Have you ever spotted a speeding car without a care for the traffic signal? Ever spotted a person rushing to the other side of the road when the traffic light is green? Ever seen bikers use pavements as roads to save a few minutes? Ever seen cars change lanes on highways or rush hour traffic on a whim? Well, so have thousands of other Indians.
Road safety in India is a serious concern. For a country that boasts the second largest road network in the world, it is inarguable that we need to pay more attention to our safety on roads – a place where we step out every day, spend a handsome amount of our time.
The government has come up with several regulations on road safety, but is this enough? Not if awareness around the topic is still lacking.
The intention behind the initiative is to bring together lawmakers, local authorities, traffic police and citizens under one umbrella.
The cities will be rated on parameters such as Pedestrian Rights, Road Lighting and Maintenance, Motor Laws and Traffic Control, Emergency Services, Road Cleanliness, Connectivity, Road Transport Infrastructure, Heavy Vehicle Traffic Management, Road Safety, Differently abled friendly, Road Quality and Road Safety For Children.
Here are the ten cities that were chosen for Road Safety Index 2018 and the reasons that make their roads safe or unsafe:
Mumbai has facilities for the differently-abled like reservations in public transports, special train compartments, concessions on fares, etc. The city that never sleeps scored the best when it comes to citizens’ participation in making the city accepting and warm toward the differently-abled. It won the category ‘Differently-Abled Friendly’.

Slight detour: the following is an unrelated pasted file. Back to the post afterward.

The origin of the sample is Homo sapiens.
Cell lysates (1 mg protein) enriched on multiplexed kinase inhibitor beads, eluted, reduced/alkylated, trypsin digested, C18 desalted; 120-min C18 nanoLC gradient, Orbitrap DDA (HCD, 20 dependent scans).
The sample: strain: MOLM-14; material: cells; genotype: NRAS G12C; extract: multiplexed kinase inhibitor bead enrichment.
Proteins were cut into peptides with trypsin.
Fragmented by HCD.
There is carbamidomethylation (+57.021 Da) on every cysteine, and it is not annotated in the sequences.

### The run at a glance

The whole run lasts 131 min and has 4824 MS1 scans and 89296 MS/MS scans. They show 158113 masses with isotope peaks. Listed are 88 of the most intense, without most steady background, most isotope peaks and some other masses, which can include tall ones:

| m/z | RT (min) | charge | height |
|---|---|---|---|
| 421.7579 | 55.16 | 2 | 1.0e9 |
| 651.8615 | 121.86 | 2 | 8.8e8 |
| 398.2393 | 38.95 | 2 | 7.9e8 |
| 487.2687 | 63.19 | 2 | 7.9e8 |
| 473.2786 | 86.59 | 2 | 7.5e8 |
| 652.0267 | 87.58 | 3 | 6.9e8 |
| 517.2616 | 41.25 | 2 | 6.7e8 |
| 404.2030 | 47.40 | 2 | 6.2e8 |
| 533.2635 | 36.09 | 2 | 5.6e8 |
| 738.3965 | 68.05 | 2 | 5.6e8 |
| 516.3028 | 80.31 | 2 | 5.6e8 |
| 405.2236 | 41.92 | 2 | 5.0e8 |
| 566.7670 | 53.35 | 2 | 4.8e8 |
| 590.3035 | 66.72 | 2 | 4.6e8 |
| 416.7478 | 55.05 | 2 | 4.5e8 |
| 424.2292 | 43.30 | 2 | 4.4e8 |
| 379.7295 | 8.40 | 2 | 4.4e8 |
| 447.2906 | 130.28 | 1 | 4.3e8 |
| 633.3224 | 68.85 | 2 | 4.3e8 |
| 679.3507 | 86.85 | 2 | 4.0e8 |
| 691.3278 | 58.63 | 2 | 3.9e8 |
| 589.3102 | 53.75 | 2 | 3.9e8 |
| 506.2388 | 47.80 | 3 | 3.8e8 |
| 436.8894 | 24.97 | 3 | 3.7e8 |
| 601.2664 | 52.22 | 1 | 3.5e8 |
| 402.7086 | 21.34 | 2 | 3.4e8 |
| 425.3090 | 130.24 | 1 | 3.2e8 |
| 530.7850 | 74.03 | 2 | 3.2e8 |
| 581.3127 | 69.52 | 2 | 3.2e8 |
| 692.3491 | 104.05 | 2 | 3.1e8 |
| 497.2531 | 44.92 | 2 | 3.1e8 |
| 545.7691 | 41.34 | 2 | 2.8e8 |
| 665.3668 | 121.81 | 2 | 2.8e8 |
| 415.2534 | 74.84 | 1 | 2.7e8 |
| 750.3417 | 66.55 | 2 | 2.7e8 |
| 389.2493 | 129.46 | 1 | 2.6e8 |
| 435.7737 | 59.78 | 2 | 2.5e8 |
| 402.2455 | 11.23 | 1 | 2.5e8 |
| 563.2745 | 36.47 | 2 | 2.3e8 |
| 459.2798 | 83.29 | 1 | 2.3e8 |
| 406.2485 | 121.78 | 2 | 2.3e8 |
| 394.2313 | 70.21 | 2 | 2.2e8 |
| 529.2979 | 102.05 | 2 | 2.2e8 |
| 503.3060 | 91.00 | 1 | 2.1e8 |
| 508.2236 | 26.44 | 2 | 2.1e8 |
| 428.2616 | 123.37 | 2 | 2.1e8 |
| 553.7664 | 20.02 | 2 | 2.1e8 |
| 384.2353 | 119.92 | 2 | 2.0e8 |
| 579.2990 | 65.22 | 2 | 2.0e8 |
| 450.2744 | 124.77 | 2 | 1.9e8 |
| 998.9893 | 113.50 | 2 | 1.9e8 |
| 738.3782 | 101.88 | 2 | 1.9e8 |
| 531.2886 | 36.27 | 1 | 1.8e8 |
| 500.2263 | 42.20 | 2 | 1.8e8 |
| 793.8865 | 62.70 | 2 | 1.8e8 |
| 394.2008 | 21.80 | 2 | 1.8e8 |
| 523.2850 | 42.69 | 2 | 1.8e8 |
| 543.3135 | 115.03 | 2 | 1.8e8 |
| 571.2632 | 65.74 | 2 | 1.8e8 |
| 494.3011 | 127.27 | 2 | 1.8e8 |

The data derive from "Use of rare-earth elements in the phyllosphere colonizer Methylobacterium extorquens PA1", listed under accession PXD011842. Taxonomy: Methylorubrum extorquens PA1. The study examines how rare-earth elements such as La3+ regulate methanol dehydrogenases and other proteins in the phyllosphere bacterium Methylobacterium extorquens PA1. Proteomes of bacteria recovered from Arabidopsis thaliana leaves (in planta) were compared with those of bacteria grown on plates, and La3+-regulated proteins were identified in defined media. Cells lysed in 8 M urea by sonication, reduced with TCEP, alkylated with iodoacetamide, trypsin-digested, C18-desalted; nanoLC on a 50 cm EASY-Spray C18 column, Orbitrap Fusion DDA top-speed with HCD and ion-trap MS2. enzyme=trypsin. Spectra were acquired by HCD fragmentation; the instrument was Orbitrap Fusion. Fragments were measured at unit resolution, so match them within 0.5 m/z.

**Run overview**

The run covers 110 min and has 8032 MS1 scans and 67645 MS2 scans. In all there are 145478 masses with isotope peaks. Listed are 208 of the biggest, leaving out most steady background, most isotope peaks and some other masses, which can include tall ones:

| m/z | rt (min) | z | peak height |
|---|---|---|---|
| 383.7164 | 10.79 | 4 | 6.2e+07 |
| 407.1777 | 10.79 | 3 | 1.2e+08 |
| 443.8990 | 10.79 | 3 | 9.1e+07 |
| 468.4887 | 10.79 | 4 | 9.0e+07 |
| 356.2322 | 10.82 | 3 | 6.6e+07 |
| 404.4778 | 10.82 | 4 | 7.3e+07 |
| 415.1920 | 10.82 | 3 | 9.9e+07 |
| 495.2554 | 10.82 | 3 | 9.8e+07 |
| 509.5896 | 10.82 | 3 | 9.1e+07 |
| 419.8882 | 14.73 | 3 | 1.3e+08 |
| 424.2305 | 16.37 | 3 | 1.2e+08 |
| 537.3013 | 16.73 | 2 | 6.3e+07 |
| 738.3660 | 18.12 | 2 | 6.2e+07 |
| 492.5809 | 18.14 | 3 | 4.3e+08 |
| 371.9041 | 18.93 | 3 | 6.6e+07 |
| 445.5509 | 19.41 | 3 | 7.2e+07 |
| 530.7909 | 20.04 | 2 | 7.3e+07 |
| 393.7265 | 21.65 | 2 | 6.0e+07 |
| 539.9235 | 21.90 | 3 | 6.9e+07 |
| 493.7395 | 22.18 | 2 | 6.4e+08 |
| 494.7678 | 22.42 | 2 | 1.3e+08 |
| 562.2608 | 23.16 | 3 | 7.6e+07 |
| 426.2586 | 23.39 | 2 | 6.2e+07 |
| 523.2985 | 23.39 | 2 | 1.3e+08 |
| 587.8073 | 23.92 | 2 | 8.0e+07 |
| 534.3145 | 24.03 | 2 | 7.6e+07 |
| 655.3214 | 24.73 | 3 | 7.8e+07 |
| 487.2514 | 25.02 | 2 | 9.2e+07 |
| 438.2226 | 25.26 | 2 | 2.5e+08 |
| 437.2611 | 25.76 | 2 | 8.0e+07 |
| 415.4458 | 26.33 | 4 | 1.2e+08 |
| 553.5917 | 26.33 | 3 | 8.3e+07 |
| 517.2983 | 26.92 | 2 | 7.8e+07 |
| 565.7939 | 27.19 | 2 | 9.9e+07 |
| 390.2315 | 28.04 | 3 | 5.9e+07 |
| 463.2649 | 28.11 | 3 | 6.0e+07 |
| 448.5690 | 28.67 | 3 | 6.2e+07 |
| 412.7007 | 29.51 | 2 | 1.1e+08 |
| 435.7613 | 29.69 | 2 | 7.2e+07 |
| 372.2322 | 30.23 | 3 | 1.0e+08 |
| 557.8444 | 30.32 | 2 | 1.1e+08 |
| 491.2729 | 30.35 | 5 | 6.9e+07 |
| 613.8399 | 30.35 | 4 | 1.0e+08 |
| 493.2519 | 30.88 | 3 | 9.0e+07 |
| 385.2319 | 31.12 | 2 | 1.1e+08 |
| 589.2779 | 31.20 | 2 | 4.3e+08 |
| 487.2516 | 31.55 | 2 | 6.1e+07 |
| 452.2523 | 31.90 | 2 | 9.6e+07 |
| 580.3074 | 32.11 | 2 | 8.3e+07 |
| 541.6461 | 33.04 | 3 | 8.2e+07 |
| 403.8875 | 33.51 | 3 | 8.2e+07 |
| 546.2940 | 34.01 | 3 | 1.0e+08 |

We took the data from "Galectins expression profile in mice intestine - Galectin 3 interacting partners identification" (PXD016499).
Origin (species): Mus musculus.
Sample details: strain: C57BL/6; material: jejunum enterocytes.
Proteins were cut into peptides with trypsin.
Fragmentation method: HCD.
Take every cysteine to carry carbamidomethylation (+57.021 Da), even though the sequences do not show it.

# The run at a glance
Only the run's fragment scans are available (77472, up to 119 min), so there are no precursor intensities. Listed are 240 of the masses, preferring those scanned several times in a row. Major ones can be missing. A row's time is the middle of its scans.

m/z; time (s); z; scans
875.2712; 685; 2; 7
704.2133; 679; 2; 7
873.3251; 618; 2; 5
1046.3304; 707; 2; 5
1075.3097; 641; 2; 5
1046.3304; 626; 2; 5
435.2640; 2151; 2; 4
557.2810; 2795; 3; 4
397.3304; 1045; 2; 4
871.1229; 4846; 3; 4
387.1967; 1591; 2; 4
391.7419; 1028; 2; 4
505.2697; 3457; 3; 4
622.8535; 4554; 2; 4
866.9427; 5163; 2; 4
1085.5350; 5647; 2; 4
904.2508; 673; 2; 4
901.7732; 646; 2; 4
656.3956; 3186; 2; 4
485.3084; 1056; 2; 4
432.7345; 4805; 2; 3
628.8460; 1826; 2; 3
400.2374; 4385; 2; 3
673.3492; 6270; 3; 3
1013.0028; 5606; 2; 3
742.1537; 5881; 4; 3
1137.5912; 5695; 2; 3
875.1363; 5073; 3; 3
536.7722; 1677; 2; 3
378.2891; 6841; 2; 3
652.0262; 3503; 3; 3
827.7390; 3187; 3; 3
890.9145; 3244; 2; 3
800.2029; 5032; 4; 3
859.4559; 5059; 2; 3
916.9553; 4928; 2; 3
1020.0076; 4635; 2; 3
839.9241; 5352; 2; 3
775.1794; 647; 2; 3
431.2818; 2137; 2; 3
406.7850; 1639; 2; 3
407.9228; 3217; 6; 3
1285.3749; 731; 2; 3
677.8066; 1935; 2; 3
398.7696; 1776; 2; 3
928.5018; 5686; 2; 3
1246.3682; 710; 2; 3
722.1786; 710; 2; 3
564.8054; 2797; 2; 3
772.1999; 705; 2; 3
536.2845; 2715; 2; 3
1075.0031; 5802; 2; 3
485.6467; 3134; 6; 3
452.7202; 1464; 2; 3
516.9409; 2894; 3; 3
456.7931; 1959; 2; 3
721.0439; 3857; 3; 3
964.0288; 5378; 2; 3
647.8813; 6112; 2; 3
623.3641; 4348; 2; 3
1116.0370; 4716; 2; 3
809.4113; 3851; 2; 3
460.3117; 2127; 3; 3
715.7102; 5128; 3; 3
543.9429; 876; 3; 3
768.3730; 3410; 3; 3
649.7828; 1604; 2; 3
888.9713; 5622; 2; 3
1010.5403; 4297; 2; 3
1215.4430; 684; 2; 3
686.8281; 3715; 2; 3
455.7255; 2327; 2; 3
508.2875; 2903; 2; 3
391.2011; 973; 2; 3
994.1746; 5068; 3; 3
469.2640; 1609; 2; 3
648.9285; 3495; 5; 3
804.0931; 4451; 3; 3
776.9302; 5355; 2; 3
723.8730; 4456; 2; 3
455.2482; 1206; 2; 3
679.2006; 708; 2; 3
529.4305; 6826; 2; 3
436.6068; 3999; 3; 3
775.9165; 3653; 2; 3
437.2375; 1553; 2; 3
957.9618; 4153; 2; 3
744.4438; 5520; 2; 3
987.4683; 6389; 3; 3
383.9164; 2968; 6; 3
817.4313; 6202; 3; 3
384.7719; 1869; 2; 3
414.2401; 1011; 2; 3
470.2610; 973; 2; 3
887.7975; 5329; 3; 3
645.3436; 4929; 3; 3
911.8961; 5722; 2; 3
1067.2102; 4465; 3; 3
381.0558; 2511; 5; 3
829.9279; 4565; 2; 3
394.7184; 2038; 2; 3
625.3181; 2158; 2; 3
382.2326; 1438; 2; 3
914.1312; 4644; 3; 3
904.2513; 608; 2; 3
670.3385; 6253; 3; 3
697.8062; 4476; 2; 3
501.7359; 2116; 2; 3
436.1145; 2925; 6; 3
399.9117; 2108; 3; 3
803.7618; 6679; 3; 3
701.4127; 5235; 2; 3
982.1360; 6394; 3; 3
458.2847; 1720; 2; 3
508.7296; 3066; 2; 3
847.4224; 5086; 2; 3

However, there are areas of improvement – illegal hawkers, pavements and footpaths need to be fixed or reconstructed.
Anyone who hails from the capital of West Bengal knows about its recreational parks and brightly lit streets. Its traffic police deserve special mention for redirecting rush traffic every day as Kolkata roads are narrow and many are one-way streets.
During Durga Puja, the city tries to make Pandals differently-abled friendly by installing ramps.
It won the categories – ‘Road Lighting & Maintenance’ and ‘Road Safety For Children’.
But the City of Joy needs to work more on giving its residents #HappyRoads. Issues of waterlogging and numerous street hawkers, roadside vendors in busy areas need to be solved.
There’s no one who’s been to Delhi and not praised its excellent connectivity. Delhi prides itself for broad roads, top-notch metros, pavements and foot over bridges. The national capital surely serves as an example for cities across India when it comes to road connectivity hence, it won the categories ‘Connectivity’ and ‘Road Quality’ in the Road Safety Index.